An unusually high number of Senate polls were released today, prompting me to separate my poll roundup in two. Presidential polls will have to wait a bit longer, as the surveys of seven different senatorial races (six of which can be described as competitive) give us a good overview of the current playing field:
- Quinnipiac polled Colorado’s senate race, where Mark Udall is ahead of Bob Schaffer 48% to 38%, including a 54% to 37% lead among independents.
- In another Quinnipiac poll, Minnesota’s Norm Coleman leads Al Franken convincingly, 51% to 41%. He crushes him 55% to 35% among independents. There were no match-ups that included Jesse Ventura.
- In Oregon, a poll conducted for the conservative Chamber of Commerce found Sen. Gordon Smith with a narrow lead over Jeff Merkley, 38% to 34%.
- In New Jersey, Farleigh Dickinson confirms that Frank Lautenberg has a clear edge against former Rep. Zimmer, as he leads 45% to 28%.
- A Lyceum poll of the Texas Senate race finds an unexpectedly tight race, with Sen. Cornyn and Rick Noriega within the margin of error, 38% to 36%.
- In Mississippi, Rasmussen polled the two Senate races, confirming that Sen. Cochran faces no trouble against Erick Fleming, whom he leads 59% to 32%.
- But in the other race from the state, Ronnie Musgrove comes in with 47% to the 46% of the newly-appointed Sen. Wicker. Musgrove’s favorability rating is lower, however, 47% compared to 56% for Wicker (the two candidates are as well-known).
- (Update: Rasmussen’s website is being screwy and giving two sets of numbers, with another version showing 48% for Wicker and 47% for Musgrove. In either case, the difference is within the MoE and the race is a toss-up.)
- Finally, a quick note from a non-senatorial race as Utah Gov. Huntsman should have no problem this fall according to a new Rasmussen poll. He leads jon Hunstman 66% to 19%…
It is difficult to know what to make of the Oregon and Texas polls given the very high number of undecided voters. Undecideds typically tend to break towards the challenger, and for Smith and Cornyn to come in under 40% is clearly an ominous sign. But take both polls with a grain of salt — perhaps particularly the Texas one, since it also shows McCain leading Obama by 5%, which seems to good for Democrats to be true. Note, however, that two polls taken in May (Rasmussen and Research 2000) found Cornyn leading by only 4%, leading to speculation that Texas could indeed be a battleground, so this survey does not come as a shock.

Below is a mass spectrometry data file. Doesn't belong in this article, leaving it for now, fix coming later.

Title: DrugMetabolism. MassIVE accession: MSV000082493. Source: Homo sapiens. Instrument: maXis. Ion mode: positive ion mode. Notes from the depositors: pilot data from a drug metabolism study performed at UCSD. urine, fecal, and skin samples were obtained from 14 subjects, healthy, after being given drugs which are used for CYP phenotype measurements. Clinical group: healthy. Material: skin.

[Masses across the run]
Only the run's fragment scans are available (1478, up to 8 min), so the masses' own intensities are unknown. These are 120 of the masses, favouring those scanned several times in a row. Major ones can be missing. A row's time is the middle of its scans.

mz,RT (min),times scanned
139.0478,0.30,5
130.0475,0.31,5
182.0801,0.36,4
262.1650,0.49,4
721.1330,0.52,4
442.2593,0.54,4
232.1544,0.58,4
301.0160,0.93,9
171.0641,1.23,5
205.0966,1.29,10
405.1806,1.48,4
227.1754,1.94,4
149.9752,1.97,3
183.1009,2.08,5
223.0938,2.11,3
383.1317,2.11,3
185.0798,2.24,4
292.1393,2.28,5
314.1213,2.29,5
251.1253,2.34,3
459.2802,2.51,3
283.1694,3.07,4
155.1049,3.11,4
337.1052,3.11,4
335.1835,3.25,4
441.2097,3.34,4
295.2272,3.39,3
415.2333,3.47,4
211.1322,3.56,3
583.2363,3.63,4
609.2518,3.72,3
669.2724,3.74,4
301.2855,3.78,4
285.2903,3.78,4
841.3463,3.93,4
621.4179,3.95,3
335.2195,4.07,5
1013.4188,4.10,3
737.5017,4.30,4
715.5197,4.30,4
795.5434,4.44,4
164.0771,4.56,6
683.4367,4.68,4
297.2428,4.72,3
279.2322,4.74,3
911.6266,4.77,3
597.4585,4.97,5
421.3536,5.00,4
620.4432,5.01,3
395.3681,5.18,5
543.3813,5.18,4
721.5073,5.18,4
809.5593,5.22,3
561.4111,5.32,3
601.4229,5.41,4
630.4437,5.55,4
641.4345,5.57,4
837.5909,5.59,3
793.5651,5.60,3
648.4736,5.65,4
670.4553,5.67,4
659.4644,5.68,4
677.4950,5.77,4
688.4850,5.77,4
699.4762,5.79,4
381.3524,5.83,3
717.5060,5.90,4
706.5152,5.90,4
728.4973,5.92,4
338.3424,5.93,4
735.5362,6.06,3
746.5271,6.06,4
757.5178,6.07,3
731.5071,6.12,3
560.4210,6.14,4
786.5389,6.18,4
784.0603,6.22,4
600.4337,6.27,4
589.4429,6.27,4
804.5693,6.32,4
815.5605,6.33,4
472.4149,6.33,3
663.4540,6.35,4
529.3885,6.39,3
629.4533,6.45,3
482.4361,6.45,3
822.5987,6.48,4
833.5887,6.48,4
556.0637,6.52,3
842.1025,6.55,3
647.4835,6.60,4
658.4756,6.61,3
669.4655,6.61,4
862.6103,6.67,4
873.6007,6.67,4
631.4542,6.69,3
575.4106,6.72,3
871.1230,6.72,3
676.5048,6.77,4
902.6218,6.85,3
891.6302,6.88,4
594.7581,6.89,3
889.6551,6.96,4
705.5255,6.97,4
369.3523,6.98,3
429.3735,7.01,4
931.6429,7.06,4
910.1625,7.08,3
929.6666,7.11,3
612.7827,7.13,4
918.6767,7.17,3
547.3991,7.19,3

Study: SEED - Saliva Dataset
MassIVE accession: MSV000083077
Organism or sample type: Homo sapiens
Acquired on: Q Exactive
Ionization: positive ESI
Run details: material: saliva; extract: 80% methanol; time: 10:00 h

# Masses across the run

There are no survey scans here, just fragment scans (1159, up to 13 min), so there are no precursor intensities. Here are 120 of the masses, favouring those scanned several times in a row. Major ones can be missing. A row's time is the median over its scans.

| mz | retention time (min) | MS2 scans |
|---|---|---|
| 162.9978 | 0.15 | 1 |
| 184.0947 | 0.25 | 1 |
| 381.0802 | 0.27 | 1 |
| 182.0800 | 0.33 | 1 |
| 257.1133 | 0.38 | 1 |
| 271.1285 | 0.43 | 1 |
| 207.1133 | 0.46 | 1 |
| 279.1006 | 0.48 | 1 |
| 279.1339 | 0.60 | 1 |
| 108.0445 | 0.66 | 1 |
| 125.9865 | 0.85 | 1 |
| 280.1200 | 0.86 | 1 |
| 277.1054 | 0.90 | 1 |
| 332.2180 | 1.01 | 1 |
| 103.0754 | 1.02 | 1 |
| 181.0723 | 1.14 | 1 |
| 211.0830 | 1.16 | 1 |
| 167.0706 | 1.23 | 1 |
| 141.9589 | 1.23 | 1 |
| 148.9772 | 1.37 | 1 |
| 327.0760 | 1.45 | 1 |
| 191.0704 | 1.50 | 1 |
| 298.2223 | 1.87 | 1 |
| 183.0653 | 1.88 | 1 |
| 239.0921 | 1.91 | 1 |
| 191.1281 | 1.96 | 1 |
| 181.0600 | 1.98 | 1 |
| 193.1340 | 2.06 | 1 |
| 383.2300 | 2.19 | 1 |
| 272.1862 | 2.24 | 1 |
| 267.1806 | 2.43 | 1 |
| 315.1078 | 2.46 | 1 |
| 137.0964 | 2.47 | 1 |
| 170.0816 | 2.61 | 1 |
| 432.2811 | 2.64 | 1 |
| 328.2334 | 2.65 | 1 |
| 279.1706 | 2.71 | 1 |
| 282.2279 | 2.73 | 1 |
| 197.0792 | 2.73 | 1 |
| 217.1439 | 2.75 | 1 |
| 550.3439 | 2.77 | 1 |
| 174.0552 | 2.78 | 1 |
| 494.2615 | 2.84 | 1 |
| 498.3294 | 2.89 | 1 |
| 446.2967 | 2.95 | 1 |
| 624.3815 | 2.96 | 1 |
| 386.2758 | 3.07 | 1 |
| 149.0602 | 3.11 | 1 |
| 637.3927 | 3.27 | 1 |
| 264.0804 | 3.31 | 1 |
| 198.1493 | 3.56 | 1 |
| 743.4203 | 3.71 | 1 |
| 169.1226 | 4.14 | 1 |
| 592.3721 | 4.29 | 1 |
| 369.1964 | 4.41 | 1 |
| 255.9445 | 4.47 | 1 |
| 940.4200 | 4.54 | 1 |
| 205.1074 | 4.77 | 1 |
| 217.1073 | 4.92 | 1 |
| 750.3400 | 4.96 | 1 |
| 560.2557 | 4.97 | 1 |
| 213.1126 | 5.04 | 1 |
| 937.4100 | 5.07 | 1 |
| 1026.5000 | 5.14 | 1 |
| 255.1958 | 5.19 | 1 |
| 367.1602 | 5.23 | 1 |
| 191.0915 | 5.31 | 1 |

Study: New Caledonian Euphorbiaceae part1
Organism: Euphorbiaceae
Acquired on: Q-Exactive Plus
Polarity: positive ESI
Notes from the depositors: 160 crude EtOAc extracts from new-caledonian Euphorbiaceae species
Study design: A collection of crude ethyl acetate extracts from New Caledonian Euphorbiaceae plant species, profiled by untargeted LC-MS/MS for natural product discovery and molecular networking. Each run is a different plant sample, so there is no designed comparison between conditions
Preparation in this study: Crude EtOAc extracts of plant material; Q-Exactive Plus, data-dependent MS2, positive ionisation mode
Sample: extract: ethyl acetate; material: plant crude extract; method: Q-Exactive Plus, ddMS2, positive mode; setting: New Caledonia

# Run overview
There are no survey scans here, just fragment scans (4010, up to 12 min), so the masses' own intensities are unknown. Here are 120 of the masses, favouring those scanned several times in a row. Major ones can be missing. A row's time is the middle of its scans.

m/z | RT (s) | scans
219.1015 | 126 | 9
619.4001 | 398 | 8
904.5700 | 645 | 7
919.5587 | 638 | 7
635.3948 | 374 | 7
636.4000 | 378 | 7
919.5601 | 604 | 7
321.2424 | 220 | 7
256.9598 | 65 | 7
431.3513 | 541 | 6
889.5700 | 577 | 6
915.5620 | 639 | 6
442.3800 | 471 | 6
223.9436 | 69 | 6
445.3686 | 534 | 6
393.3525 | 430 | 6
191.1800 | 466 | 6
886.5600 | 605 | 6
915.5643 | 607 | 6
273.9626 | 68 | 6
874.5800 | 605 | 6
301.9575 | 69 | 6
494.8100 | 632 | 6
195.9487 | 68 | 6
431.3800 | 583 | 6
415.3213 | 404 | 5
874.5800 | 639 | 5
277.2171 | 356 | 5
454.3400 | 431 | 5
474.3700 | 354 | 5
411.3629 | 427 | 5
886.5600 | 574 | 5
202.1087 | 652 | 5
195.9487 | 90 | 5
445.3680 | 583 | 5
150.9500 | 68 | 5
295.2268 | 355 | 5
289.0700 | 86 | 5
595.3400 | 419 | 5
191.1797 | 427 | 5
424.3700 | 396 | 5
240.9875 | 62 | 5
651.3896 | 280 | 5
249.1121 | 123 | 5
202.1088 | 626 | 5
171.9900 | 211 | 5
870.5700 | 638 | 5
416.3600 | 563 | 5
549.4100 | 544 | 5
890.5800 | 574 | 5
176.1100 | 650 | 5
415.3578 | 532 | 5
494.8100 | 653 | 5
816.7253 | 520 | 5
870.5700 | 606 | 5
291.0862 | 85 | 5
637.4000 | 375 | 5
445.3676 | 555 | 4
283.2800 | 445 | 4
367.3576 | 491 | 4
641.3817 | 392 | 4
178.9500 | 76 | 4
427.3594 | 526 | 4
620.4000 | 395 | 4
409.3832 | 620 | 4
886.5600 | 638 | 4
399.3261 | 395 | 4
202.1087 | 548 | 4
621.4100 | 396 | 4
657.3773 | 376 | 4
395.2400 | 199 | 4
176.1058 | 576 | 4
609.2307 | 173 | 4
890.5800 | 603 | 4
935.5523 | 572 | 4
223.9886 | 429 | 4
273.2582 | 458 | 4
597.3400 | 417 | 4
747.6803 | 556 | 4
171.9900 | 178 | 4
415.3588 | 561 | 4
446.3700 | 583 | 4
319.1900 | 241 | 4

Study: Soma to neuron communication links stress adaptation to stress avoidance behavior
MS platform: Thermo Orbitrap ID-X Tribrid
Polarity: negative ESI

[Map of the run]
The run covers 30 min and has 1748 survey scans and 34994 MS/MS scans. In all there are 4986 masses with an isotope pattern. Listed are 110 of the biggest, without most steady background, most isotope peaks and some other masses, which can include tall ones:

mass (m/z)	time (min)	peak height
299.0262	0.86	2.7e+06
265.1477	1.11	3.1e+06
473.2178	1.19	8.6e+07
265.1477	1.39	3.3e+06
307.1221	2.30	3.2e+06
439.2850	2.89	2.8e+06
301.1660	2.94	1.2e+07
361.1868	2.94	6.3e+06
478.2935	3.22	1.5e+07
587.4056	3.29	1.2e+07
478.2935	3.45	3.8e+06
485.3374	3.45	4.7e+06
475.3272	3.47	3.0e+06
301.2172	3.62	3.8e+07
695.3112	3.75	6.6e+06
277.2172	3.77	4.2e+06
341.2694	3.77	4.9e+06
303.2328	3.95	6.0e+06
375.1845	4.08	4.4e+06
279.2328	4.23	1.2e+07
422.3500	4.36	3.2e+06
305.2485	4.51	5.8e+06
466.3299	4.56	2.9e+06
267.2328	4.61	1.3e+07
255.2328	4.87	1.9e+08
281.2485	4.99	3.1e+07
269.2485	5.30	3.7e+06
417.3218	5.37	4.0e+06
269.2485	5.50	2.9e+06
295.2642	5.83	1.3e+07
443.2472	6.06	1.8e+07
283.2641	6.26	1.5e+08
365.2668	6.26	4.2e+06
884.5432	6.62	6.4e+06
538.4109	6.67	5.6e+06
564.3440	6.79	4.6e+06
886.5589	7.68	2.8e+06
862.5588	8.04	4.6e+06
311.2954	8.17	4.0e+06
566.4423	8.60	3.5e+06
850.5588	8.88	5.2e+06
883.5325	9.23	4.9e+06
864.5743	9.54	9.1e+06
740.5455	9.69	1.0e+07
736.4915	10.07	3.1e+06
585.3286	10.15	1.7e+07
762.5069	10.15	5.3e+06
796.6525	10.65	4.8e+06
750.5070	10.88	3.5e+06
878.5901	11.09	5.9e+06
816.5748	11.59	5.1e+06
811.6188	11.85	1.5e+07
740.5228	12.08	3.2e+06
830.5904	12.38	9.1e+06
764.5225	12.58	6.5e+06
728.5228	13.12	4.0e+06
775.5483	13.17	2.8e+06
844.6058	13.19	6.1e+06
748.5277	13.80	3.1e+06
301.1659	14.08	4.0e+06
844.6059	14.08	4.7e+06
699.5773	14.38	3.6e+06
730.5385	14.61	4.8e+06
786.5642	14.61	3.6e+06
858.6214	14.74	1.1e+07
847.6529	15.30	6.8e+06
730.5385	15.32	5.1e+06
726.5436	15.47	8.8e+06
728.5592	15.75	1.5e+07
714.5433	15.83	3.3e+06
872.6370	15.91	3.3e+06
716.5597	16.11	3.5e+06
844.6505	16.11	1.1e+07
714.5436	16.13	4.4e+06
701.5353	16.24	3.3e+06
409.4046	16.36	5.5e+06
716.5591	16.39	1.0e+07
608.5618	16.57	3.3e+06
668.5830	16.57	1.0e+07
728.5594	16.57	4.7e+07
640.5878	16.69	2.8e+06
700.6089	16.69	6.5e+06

Quinnipiac’s surveys are the most interesting of this bunch, certainly, and they are also the most reliable. Both confirm the conventional wisdom: In Colorado, this is the third poll in a row to find Udall opening a comfortable lead against Schaffer, in what many Democrats expected would happen months ago. But the open seat race remained tight for long. Schaffer seems to have been hurt by the mounting bad press, particularly regarding his ties to Jack Abramoff and it is also likely that the dismal environment for the GOP has caught up with him. This race is unlikely to join Virginia and New Mexico as almost sure pick-ups, but we should expect Udall to have leads hovering around the high-single digits/low-double digits mark at least until the campaign heats up.
As for Minnesota, Quinnipiac follows the SUSA survey that had found Coleman ahead by 12%. Just as Schaffer, Franken has been suffering through months of bad press — a lot of which has concentrated on his past as comedian, but also on his tax disclosures. Speculation that he might have trouble winning the DFL’s endorsement never came to pass, but Franken is clearly taking a toll from the controversies. Once one of the Democrats’ best opportunities, MN seems to have migrated in the “lean retention” category.
Thankfully for Schumer’s dreams of reaching 60 seats, the Mississippi race is holding on as a toss-up and polls have repeatedly shown that the GOP would be deeply mistaken in regarding this seat as a sure retention (as they sometimes do). The fact that the two candidates’ party ID will not be on the ballot is a further boost to Musgrove in this deeply red state, though it is unclear whether Rasmussen mentioned the candidates’ party affiliation.
Let’s tally it up: Adding Colorado to the list of probable pick-ups (VA, NM, and NH) already gets us to four. While Minnesota is becoming more difficult for Dems, Oregon and Mississippi are still strong options — and so is Alaska, not polled here. And the poll from Texas confirms that the DSCC has a large pool of states that are perhaps not first-tier right now but that could become truly competive (add to this list NC, KY and perhaps KS with Maine somewhere between this group and Alaska). And with New Jersey clearly leaning Lautenberg, that leaves only Louisiana as a race they have to play defense in. That leaves an unlikely but plausible road to 60.